Department of Justice (DOJ) Inspector General Michael E. Horowitz announced today the release of a report examining the National Institute of Justice’s (NIJ) management of its grants program. The NIJ is a component of the Office of Justice Programs (OJP) that seeks to improve knowledge and understanding of crime and justice issues through science. Between fiscal years 2013 and 2016, NIJ awarded 180 grants totaling $910.6 million.
The DOJ Office of the Inspector General (OIG) found that, since its reorganization in 2015, NIJ has made progress in improving its grant management. However, we determined that further improvements are needed. The specific findings include:
- Grant Award Process. When issuing competitive and non-competitive grants, the NIJ generally used a fair an open process. However, the OIG found that the NIJ did not consistently document justifications for awarding competitive grants. Proper documents of the justification for awards is important to maintain consistency and transparency, particularly in cases when the ultimate grant recipient received a lower pre-award peer review score than other applicants, as we identified in 42 applications in our sample.
- Pre-Award Assistance. We found instances of improper pre-award assistance to grant applicants prior to the FY 2016 solicitation cycle. However, NIJ developed new policies to address this concern, and we found no instances of improper pre-award assistance to grant applicants throughout the FY 2016 solicitation cycle and thereafter.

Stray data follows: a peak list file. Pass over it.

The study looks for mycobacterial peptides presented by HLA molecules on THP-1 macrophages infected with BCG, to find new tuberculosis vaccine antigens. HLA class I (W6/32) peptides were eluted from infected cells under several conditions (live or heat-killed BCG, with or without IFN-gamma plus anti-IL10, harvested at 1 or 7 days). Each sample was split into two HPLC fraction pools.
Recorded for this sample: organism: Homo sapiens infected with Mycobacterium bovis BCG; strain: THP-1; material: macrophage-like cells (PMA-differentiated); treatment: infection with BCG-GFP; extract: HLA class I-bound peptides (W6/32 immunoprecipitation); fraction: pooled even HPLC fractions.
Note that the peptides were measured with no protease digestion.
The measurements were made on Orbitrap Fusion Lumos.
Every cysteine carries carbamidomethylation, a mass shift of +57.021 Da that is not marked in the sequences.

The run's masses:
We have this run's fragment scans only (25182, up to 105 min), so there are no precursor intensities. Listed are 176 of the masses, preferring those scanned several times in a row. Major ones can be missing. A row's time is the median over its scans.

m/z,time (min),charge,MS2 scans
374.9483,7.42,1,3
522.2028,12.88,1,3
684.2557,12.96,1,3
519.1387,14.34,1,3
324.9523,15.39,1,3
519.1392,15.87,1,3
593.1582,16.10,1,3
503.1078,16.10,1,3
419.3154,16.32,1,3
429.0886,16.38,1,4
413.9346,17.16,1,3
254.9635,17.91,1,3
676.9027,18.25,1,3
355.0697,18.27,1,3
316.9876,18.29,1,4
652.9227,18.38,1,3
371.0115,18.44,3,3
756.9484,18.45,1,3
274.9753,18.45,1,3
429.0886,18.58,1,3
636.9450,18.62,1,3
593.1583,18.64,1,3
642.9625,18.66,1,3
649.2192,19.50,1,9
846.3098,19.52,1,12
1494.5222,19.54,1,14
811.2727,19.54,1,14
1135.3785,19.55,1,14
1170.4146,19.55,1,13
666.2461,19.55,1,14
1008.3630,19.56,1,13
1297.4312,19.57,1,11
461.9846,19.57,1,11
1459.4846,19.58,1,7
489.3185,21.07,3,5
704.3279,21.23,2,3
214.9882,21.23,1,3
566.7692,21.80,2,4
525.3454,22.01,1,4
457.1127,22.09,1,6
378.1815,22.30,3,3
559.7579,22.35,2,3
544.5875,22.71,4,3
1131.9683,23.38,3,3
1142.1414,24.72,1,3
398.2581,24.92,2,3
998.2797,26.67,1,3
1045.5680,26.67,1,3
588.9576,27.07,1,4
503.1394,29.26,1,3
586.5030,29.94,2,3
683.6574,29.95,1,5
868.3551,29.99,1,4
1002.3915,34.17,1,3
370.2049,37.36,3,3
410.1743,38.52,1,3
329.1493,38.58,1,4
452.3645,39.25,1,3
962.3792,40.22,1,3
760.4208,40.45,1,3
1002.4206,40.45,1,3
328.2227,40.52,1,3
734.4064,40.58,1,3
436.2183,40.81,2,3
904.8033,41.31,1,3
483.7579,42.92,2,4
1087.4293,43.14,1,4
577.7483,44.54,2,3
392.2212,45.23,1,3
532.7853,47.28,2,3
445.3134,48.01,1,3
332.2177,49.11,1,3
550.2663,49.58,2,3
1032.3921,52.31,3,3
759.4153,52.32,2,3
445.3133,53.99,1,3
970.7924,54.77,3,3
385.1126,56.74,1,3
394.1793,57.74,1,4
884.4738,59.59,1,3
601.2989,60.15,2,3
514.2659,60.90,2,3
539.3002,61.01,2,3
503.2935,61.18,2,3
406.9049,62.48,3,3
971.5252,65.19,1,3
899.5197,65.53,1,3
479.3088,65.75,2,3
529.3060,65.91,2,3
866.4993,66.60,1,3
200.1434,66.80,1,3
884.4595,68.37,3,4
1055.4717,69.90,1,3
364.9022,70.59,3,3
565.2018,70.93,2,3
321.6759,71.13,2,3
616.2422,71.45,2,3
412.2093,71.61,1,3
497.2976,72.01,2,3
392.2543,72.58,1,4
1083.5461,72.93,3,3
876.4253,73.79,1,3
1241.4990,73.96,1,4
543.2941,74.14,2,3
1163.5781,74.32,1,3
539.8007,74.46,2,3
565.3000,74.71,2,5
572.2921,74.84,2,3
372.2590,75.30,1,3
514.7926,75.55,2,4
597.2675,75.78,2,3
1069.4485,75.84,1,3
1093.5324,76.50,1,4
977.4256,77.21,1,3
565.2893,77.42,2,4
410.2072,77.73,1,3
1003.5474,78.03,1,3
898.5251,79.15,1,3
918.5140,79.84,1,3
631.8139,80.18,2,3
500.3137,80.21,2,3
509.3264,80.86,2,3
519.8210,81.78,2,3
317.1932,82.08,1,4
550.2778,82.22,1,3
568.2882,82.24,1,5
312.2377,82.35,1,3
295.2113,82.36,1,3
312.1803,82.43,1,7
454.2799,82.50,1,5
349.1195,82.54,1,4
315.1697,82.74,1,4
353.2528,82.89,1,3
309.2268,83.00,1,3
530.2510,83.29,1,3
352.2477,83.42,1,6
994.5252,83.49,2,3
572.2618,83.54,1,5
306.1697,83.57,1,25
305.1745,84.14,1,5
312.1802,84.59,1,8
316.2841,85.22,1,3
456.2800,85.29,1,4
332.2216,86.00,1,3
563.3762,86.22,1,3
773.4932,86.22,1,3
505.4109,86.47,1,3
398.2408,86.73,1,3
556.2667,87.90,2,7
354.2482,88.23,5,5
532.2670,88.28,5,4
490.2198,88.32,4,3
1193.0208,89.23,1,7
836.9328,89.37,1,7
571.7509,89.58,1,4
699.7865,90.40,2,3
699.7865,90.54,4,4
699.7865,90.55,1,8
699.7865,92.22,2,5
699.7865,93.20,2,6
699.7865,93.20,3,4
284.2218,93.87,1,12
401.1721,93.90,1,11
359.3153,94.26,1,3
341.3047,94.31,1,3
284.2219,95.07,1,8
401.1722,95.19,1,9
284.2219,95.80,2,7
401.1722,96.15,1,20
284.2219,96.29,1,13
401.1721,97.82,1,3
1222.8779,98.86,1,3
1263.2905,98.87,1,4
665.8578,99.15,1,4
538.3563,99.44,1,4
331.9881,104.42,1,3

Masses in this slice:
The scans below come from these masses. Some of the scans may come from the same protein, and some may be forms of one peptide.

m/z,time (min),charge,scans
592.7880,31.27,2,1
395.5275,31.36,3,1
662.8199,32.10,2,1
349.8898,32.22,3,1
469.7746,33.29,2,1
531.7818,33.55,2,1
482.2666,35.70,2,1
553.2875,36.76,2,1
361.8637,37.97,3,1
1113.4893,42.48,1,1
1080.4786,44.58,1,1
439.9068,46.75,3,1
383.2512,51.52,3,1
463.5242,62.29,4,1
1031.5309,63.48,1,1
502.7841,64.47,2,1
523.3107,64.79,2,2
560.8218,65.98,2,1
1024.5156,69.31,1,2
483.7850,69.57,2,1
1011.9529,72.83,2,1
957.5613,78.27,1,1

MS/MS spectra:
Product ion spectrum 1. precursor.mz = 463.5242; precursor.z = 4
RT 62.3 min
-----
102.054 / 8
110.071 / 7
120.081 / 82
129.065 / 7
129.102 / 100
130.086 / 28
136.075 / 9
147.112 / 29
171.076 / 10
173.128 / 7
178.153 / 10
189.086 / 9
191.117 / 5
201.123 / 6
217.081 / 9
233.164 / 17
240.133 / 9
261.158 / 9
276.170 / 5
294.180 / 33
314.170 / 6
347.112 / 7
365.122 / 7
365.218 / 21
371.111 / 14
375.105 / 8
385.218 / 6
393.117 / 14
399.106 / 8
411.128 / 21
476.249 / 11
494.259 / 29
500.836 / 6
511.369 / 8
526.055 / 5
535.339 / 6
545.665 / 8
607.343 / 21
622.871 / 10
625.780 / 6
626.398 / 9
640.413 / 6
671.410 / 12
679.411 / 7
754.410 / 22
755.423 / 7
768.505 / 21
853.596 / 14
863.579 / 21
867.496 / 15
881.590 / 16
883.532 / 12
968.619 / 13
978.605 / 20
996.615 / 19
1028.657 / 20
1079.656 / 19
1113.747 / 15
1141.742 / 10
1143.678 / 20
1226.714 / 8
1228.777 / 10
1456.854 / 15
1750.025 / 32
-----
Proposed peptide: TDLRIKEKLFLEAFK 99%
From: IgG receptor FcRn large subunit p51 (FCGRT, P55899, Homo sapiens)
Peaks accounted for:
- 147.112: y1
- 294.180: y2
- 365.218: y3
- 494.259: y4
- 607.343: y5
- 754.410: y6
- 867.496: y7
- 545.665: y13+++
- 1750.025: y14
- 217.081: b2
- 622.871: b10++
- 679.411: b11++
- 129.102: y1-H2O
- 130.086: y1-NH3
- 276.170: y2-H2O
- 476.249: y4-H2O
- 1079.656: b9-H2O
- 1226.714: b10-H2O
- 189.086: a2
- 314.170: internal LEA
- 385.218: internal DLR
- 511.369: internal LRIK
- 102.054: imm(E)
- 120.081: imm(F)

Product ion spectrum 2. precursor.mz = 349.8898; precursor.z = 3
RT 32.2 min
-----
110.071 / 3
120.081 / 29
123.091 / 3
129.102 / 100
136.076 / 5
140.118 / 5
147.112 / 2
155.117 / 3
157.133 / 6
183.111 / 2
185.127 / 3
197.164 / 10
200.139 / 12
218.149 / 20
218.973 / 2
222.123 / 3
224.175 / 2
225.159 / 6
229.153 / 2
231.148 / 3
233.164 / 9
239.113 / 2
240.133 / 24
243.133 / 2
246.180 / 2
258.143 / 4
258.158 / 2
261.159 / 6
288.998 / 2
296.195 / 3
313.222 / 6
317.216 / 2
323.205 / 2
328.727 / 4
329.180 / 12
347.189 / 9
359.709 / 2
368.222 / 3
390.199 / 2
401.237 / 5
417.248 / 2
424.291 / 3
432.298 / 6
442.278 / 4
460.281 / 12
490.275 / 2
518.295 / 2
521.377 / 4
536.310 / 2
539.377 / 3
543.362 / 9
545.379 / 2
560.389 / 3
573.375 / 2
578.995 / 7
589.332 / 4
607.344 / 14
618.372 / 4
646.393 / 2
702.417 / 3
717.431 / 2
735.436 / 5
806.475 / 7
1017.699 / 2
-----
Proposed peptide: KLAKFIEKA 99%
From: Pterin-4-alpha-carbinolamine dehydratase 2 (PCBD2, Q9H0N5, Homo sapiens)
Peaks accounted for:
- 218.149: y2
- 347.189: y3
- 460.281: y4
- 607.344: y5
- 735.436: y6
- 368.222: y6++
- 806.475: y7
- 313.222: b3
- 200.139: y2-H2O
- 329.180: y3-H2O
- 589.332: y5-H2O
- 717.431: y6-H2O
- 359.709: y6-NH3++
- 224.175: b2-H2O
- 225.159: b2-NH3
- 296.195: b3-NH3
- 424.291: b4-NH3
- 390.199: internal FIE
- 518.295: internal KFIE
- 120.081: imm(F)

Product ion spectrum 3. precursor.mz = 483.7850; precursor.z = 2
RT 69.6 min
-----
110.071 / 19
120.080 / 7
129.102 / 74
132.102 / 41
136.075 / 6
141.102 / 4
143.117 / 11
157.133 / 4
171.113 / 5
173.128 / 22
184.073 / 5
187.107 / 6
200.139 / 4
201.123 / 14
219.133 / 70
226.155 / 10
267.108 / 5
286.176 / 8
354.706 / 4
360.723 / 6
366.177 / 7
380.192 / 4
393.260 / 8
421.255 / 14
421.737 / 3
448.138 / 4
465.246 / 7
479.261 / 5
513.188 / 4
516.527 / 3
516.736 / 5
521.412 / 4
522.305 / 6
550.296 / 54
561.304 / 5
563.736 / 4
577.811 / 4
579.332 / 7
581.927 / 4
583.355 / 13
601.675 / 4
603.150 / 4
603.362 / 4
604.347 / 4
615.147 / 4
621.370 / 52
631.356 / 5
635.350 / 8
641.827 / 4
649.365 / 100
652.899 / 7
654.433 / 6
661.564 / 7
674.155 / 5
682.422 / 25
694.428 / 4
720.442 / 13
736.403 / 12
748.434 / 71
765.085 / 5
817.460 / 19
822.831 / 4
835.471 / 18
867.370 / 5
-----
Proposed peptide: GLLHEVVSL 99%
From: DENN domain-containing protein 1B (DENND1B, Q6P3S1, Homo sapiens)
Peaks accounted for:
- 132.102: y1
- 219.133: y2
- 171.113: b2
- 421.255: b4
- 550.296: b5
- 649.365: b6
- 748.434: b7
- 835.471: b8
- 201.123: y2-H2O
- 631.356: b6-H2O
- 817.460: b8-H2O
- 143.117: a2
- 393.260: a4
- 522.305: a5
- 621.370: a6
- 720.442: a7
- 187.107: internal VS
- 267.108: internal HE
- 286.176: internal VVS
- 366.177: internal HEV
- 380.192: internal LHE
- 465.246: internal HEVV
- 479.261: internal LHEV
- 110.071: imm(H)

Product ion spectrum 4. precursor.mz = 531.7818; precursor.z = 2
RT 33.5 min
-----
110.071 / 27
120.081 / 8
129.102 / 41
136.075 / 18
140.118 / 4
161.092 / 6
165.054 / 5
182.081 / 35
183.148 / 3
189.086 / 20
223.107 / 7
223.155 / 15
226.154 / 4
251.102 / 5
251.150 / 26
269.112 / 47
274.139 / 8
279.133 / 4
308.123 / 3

- Post-Award Violations. We found 11 instances of post-grant violations between 2010 and 2017. The majority of these violations involved NIJ social science analysts improperly performing duties assigned to grant managers, which increased the risk of inconsistent controls over grants.
- Low Employee Engagement. Since 2013, the NIJ’s scores on the Federal Employee Viewpoint Survey have consistently been lower than the scores for DOJ, OJP, and the government-wide average in the categories of Employee Engagement and Leaders Lead. These low scores may indicate concern among the NIJ staff with their leaders’ motivation, communication, and integrity. NIJ leaders only began developing and implementing an action plan to address these concerns in 2017.
Today’s report makes 7 recommendations to assist OJP to improve the NIJ’s grants management and administration. OJP agreed with 6 recommendations and neither agreed nor disagreed with one recommendation, and has taken steps to resolve and/or close all 7 recommendations.
Report: Today’s report is available on the OIG’s website under “Recent Reports” and at the following link: https://oig.justice.gov/reports/2019/a1909.pdf.